- All properties with a swimming pool or spa pool being sold or leased on or after 29 April 2016 will need a valid certificate of compliance, certificate of non-compliance or a relevant occupation certificate.
- A ‘certificate of non-compliance’ will enable the seller to transfer the responsibility to obtain a certificate of compliance to the buyer.
- This transfer will be realised through the attachment of a certificate of noncompliance to the contract for sale.
- The buyer will have 90 days from the date of settlement to rectify defects listed in the certificate of non-compliance and obtain a certificate of compliance.
How do I get a swimming Pool certificate of compliance?
Your local council or an accredited E1 certifier registered with the Building Professionals Board (BPB) can conduct an inspection and issue a certificate if the pool meets all the safety requirements.
SPASA has a number of E1 Certifier members that you can access here in the “Find a Member” section of our website.
- A swimming pool and/or spa pool certificate of compliance cannot be issued to an unregistered pool/spa.
- A swimming pool and/or spa Certificate of Compliance is valid for a period of three years from the date of issue, so long as the fencing remains compliant in that time.
How can I check if a pool has a certificate of compliance?
- You can check if a property with a swimming pool has a current certificate of compliance by accessing the NSW Swimming Pool Register online at www.swimmingpoolregister.nsw.gov.au and selecting “Lookup pool”.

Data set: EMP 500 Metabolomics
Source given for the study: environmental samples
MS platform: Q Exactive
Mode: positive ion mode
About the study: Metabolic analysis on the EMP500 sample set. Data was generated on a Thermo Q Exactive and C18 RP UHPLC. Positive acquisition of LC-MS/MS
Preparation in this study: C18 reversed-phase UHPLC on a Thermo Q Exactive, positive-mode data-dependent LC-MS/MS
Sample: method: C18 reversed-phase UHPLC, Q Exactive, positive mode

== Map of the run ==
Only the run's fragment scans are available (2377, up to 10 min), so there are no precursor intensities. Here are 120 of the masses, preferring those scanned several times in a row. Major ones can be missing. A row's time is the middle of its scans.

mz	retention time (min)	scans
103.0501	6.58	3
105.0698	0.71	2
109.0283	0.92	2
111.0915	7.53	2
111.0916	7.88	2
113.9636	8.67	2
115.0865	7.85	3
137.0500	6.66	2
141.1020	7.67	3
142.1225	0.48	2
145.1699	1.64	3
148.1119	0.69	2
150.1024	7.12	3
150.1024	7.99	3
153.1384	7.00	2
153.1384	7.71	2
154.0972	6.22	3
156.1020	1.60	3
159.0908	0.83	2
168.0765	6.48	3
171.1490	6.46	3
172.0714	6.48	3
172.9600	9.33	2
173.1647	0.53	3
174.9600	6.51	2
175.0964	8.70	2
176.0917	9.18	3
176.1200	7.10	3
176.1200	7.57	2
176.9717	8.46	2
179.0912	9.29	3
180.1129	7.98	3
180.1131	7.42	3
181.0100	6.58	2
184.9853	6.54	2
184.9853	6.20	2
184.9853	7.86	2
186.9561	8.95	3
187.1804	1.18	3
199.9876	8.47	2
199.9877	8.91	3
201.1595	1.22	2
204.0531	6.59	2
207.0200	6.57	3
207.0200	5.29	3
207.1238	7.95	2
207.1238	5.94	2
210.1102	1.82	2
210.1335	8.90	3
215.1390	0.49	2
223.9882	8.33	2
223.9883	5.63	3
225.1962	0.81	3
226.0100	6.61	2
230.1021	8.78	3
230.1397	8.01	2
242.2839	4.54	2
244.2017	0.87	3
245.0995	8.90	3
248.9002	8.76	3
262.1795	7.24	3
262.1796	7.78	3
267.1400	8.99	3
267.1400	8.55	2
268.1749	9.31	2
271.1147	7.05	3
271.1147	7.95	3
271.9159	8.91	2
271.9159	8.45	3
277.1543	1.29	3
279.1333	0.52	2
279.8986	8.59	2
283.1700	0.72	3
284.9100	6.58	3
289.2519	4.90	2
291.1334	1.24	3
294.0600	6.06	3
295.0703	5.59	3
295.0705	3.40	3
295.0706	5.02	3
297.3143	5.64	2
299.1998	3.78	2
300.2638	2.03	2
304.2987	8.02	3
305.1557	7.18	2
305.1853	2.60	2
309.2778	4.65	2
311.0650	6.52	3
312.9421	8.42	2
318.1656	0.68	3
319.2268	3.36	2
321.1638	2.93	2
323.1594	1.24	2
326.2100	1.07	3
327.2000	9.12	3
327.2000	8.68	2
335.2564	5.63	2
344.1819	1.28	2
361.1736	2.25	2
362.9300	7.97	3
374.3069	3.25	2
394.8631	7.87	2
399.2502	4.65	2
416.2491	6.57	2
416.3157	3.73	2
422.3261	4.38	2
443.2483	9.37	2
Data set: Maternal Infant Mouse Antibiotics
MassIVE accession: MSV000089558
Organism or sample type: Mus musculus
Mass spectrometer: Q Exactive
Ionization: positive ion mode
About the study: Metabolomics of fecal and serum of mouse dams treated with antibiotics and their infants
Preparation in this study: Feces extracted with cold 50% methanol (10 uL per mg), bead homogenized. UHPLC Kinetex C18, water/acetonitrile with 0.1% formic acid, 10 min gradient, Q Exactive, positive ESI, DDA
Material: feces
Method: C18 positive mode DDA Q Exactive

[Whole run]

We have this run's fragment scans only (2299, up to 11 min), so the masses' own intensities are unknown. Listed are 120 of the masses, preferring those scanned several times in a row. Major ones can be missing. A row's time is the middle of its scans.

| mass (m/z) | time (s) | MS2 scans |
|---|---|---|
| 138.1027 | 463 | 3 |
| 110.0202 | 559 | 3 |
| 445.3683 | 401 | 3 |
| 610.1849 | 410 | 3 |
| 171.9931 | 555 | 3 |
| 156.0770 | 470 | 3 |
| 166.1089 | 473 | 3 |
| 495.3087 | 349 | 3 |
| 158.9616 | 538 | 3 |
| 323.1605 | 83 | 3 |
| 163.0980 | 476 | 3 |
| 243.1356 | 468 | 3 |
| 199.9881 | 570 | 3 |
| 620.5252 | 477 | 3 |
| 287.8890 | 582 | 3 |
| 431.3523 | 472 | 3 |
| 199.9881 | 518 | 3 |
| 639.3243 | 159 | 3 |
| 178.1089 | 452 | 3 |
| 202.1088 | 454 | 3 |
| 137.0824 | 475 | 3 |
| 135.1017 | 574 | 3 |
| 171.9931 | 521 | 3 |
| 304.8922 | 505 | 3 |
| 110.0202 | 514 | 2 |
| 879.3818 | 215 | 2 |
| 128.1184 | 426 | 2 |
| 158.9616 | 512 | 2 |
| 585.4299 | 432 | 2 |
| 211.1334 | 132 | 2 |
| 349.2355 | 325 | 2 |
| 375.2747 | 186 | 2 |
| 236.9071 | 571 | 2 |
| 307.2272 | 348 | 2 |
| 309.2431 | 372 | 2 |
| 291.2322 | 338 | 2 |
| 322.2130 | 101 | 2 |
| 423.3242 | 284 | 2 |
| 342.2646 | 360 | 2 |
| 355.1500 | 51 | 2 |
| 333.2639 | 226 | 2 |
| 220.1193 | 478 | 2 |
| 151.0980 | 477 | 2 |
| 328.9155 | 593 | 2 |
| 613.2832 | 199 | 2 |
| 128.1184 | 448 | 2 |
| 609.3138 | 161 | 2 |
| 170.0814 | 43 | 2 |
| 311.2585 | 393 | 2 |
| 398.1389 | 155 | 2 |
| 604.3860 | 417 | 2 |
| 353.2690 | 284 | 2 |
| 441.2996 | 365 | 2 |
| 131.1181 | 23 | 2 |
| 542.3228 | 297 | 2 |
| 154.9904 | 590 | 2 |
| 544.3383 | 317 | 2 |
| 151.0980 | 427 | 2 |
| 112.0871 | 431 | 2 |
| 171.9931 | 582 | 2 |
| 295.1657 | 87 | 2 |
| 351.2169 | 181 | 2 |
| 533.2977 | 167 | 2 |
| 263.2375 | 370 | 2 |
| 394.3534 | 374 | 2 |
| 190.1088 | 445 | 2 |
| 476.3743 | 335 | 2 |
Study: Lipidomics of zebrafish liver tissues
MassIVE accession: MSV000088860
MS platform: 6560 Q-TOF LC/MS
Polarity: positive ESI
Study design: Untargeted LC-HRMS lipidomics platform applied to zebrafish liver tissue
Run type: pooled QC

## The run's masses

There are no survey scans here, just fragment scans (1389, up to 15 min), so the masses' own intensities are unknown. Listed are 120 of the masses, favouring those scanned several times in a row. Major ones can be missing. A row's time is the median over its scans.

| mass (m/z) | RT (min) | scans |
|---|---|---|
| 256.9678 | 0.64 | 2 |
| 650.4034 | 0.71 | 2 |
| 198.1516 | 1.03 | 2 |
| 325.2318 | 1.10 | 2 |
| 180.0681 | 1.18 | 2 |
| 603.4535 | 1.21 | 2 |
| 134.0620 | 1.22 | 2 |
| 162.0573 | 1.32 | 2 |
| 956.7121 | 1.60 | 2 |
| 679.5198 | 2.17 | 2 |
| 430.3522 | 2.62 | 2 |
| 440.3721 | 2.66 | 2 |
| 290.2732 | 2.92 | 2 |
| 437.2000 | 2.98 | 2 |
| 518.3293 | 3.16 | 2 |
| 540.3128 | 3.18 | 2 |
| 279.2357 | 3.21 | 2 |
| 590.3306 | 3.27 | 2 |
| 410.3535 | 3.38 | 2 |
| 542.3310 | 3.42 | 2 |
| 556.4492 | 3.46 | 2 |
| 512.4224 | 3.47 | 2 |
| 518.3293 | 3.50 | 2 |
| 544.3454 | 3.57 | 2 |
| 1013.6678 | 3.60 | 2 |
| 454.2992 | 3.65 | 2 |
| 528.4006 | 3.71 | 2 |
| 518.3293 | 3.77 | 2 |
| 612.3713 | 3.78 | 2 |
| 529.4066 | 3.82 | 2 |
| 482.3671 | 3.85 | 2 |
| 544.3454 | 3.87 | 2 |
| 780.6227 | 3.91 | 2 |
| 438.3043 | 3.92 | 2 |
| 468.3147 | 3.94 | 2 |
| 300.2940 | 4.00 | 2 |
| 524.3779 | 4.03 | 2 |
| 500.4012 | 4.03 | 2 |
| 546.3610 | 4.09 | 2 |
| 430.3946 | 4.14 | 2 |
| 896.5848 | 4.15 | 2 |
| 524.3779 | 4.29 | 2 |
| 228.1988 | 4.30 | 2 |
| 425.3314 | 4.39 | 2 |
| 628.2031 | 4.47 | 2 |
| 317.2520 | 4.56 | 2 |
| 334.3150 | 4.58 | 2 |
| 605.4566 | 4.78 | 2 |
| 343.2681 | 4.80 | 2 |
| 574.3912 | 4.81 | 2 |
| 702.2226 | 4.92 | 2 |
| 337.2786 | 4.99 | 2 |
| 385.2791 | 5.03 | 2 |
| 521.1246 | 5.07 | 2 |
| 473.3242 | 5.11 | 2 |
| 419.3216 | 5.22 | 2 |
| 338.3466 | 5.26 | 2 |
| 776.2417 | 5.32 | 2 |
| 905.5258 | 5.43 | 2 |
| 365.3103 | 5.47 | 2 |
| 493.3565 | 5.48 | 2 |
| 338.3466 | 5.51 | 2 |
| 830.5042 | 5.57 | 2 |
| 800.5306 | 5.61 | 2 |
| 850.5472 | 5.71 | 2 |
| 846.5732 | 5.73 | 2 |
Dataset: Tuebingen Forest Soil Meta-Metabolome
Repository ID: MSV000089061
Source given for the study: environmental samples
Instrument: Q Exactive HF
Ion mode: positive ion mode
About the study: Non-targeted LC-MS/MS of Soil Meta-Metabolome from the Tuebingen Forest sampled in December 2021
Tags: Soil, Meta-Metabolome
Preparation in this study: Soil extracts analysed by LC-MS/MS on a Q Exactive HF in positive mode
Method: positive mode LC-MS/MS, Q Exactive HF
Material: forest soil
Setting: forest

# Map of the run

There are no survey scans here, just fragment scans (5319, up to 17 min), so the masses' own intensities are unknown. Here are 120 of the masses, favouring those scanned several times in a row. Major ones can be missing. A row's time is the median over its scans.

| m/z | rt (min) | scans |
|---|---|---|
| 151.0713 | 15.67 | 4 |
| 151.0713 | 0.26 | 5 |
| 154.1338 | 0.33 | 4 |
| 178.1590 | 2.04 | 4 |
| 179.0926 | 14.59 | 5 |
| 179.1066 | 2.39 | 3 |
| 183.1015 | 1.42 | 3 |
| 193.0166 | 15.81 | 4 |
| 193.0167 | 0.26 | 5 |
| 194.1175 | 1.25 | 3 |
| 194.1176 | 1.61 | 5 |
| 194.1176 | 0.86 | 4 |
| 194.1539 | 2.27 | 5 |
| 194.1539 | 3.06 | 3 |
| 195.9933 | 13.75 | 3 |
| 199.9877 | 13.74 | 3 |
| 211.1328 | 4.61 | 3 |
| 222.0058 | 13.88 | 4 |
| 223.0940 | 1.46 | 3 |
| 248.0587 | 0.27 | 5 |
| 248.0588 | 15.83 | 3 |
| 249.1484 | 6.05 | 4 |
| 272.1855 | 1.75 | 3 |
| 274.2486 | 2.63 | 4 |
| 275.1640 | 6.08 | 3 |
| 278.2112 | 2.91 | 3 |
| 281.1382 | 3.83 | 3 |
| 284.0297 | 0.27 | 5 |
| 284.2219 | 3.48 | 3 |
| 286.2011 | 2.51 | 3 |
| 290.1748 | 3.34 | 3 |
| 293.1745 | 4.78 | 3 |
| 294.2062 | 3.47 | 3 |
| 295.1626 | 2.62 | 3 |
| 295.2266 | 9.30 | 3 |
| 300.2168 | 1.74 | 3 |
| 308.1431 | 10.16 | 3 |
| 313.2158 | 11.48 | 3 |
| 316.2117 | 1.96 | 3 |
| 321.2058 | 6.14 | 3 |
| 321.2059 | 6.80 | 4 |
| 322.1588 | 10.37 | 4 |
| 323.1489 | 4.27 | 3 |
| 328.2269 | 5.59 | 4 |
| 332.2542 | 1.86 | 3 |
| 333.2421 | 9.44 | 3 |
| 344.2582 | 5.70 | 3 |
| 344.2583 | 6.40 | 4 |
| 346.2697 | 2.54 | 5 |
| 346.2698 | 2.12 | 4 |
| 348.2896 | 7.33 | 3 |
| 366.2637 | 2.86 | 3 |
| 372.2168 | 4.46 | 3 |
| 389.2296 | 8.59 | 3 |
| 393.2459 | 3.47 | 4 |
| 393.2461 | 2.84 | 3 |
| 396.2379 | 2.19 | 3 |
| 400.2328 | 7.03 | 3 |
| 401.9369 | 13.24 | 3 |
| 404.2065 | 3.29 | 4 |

- Enter the street number, street name (do not type in road, street, lane etc.) and the suburb.
- Select “Find property” and the address will appear if the property has a valid certificate of compliance.
What happens if a pool doesn’t comply at the time of inspection?
If a pool and/or spa is inspected and the barrier is found to be non-compliant with the pool safety requirements, the council inspector or private certifier will provide the owner with written details of any non-compliances found as well as what is required to achieve compliance.
NOTE: Home owners should never rely on verbal advice or directions provided by a Council inspector or Private Certifier in relation to alleged non-compliances.
Home owners should demand that any advice be in writing and that the advice properly articulates any non-compliance as well as identifies and lists the relevant clauses within the legislation, Standard and Building Code of Australia they are asking the home owner to comply with.
What are the penalties for non-compliance?
The owner of the pool and/or spa may be liable for a penalty of up to $5,500 for non-compliance with the pool safety requirements. On-the-spot fines of $550 can also apply.
Enforcement action is taken by local councils, and may be triggered by a complaint or concern raised by a neighbour, or during a routine inspection of the swimming pool as part of the council’s pool safety inspection program.
|Swimming Pools Act 1992|
|Swimming Pools (Amendment) Act 2012|
|Swimming Pools Regulation 2018|
|Home Building Act 1989|
|Home Building Regulation 2004|
Aluminium Fencing Profiles